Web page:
In J. B. Priestley’s polemic play, An Inspector Calls, the character of Eva Smith is presented through, at first, the Inspector, and then, through each individual member of the Birling household. Although the audience does not once encounter Smith’s character, her character is developed through the information elicited from the family, and it is certainly arguable that overall, she is put forth as a victim to the selfishness of the Birling family.
One significant facet of Smith’s character is the fact that her story holds the family accountable for their actions. Each of them, in one way or another, played a part in a sequence of events that led to her eventual demise. The Inspector, who took on a role similar to one of a judge in a courtroom, says she was a “pretty, lively sort of girl, who never did anybody any harm.” Furthermore, he highlights that her promising life was brought to an abrupt halt, given the “nasty mess somebody’s made of it.”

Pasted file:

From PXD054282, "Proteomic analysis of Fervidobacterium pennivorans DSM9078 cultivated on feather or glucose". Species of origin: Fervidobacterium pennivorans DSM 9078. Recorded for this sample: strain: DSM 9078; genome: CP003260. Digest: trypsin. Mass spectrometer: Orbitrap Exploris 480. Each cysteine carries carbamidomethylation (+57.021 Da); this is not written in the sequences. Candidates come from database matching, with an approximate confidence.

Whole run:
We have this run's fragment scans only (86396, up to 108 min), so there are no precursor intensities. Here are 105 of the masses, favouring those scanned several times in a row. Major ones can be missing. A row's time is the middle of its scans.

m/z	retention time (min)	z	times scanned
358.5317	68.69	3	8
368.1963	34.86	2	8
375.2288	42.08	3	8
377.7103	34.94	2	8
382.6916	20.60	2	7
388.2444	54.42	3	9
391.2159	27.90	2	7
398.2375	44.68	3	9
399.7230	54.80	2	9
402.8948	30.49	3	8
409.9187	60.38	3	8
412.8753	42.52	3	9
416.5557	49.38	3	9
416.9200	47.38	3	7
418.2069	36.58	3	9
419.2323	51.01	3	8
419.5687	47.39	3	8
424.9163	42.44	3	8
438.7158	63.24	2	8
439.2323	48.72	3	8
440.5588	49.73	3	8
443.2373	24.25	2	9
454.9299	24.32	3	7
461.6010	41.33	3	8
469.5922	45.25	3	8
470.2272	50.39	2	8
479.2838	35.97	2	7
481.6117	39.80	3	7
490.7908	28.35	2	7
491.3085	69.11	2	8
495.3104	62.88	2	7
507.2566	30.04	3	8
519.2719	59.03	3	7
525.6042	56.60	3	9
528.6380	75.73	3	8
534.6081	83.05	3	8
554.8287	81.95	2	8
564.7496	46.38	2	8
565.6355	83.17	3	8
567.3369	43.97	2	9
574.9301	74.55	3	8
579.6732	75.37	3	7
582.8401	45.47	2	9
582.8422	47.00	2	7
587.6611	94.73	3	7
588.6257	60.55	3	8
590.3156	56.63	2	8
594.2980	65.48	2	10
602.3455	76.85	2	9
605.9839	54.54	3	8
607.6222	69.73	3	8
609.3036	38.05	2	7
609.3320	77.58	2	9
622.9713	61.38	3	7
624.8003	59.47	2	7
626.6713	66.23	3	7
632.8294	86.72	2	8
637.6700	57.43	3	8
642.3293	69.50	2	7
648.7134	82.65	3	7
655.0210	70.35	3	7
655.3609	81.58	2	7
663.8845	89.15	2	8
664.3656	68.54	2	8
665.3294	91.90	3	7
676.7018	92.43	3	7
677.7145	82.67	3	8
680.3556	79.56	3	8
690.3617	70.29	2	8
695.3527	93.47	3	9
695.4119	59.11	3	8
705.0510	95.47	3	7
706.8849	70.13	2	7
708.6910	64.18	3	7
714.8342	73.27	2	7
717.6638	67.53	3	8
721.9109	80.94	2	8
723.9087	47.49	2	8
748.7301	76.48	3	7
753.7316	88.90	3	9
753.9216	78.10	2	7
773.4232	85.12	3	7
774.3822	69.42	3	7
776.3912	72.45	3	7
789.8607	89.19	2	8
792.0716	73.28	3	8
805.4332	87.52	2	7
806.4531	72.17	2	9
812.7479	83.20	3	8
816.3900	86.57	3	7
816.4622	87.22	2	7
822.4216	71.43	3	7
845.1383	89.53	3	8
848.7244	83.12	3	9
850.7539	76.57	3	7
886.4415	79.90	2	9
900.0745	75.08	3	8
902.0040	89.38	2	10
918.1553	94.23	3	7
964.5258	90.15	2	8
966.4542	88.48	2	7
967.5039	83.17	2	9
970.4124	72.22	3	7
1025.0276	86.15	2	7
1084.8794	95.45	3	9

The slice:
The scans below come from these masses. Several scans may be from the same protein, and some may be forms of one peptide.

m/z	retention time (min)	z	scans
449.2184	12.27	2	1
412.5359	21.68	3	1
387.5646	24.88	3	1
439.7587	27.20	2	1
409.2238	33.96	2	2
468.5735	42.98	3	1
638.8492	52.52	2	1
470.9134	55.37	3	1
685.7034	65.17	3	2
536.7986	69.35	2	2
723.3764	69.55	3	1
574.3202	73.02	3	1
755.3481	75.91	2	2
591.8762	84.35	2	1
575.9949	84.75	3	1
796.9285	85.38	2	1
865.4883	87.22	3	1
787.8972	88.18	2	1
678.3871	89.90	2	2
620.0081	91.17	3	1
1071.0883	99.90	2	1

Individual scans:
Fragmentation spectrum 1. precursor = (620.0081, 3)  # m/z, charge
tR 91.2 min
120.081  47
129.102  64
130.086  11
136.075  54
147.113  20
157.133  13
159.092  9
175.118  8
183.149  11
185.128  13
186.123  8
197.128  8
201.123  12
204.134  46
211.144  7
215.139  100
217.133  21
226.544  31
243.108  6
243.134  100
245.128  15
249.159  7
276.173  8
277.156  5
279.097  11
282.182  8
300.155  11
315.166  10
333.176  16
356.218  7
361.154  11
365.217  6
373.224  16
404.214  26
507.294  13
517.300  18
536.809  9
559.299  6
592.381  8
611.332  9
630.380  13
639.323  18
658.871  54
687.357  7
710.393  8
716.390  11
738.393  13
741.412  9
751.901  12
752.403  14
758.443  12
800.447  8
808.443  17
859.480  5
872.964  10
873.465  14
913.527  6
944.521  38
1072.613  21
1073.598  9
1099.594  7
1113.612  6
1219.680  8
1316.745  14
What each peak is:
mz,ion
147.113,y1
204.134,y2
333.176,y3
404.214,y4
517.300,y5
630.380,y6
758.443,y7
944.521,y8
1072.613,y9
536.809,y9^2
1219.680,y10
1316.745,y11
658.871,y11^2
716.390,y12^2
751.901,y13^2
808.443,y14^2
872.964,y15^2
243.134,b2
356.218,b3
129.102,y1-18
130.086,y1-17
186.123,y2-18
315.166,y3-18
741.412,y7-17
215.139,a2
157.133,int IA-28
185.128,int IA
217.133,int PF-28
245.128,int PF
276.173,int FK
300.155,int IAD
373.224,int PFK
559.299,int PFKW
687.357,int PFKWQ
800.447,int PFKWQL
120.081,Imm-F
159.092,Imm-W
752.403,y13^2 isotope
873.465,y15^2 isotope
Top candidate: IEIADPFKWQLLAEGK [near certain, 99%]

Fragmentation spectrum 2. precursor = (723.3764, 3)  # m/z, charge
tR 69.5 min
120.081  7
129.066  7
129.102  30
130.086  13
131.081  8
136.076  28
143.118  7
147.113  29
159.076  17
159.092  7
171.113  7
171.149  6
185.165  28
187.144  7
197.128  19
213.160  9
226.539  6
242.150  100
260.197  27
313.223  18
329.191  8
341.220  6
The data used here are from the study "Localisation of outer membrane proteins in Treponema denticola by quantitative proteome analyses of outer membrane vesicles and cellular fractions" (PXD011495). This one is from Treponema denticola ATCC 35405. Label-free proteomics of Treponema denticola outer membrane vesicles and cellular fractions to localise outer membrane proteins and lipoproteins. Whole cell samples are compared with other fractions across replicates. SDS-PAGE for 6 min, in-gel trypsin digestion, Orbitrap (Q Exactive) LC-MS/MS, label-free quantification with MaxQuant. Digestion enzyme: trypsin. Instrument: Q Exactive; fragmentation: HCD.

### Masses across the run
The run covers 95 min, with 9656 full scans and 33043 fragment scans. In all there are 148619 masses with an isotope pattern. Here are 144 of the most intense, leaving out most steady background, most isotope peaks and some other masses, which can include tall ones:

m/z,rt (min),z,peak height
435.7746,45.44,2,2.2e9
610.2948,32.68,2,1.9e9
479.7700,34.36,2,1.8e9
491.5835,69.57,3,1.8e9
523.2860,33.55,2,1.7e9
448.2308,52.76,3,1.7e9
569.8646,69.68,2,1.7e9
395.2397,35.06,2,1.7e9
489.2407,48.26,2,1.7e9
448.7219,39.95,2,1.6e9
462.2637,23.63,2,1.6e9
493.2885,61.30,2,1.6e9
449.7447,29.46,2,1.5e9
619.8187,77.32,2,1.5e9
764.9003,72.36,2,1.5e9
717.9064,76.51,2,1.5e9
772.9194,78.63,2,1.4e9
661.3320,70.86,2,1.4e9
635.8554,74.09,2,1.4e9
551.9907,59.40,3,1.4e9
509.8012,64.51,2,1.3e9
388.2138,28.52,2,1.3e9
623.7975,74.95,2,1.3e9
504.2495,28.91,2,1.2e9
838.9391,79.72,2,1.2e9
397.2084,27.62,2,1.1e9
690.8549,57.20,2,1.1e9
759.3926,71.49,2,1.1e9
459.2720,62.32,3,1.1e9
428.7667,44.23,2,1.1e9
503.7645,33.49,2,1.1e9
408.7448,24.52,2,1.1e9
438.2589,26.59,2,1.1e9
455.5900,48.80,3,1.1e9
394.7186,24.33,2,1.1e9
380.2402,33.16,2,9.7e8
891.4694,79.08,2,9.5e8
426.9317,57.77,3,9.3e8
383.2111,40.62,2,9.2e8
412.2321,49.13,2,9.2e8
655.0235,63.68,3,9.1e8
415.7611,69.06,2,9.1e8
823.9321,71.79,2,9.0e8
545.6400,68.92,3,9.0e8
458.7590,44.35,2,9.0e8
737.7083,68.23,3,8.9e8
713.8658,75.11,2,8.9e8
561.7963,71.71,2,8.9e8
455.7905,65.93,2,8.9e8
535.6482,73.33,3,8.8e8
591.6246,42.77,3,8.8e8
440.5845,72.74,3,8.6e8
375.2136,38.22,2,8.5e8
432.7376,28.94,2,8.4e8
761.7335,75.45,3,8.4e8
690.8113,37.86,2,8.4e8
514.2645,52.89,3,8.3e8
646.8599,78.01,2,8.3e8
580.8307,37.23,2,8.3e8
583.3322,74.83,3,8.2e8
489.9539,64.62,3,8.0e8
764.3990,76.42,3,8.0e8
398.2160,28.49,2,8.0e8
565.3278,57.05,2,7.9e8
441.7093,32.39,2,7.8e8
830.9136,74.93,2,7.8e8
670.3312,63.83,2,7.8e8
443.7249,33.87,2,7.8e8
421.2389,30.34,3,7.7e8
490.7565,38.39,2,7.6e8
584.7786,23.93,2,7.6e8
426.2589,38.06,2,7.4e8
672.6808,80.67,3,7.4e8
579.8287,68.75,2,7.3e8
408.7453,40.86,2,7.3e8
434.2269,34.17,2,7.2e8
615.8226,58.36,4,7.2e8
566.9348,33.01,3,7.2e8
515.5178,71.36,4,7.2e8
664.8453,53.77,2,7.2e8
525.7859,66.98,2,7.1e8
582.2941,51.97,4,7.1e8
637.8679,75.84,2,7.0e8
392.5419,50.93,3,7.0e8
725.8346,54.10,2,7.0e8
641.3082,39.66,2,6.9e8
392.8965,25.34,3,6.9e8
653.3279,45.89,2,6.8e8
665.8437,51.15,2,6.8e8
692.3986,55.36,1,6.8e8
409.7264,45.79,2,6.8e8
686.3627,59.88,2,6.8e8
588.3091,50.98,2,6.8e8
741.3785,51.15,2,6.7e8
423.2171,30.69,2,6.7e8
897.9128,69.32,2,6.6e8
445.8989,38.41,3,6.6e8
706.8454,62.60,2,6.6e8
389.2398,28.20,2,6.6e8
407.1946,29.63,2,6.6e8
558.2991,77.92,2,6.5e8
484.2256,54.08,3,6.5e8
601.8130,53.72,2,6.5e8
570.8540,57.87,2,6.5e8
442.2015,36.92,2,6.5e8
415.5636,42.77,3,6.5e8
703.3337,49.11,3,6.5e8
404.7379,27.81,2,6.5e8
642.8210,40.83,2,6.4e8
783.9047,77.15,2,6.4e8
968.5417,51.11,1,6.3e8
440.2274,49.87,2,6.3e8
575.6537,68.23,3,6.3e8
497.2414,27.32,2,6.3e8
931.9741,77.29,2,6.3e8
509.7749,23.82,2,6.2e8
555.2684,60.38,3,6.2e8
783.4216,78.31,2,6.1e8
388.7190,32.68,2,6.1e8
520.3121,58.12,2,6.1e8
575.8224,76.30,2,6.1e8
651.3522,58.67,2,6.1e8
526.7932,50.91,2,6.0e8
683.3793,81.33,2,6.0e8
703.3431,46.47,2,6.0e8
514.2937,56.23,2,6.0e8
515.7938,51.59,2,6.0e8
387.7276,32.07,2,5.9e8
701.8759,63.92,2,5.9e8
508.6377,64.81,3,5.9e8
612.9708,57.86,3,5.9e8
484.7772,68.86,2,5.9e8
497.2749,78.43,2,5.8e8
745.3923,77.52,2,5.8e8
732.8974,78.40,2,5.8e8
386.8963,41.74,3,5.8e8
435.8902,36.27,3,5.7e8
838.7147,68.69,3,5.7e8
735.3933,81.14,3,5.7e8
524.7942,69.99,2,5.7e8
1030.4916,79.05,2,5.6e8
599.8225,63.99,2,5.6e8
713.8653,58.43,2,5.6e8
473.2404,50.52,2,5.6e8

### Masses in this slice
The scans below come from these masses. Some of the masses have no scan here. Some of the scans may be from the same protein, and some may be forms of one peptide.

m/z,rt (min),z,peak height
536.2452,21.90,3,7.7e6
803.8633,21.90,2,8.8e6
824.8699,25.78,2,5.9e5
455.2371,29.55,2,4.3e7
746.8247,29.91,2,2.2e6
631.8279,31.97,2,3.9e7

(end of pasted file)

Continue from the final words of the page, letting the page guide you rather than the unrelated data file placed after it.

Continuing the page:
Here, we see that one reason for the significance of Eva Smith’s character was the fact that through her, the Birlings were assigned the blame they were due for the way they acted; blame their social class my have otherwise allowed them to evade. Through the story of Eva Smith, it was made clear that these upstanding citizens had made decisions with terrible consequences, and that now, they would have to suffer the repercussions of those decisions.
Another thing that the character of Eva Smith might have been presented for is to illustrate an idea that may have seemed difficult to swallow at that point in history – that class-based power did not always bring moral integrity with it. The Birlings, as well as Gerald Croft, were seen as being part of the uppermost group of the social hierarchy. They were wealthy, successful businessmen, more educated than most; they had a high status in the community. In spite of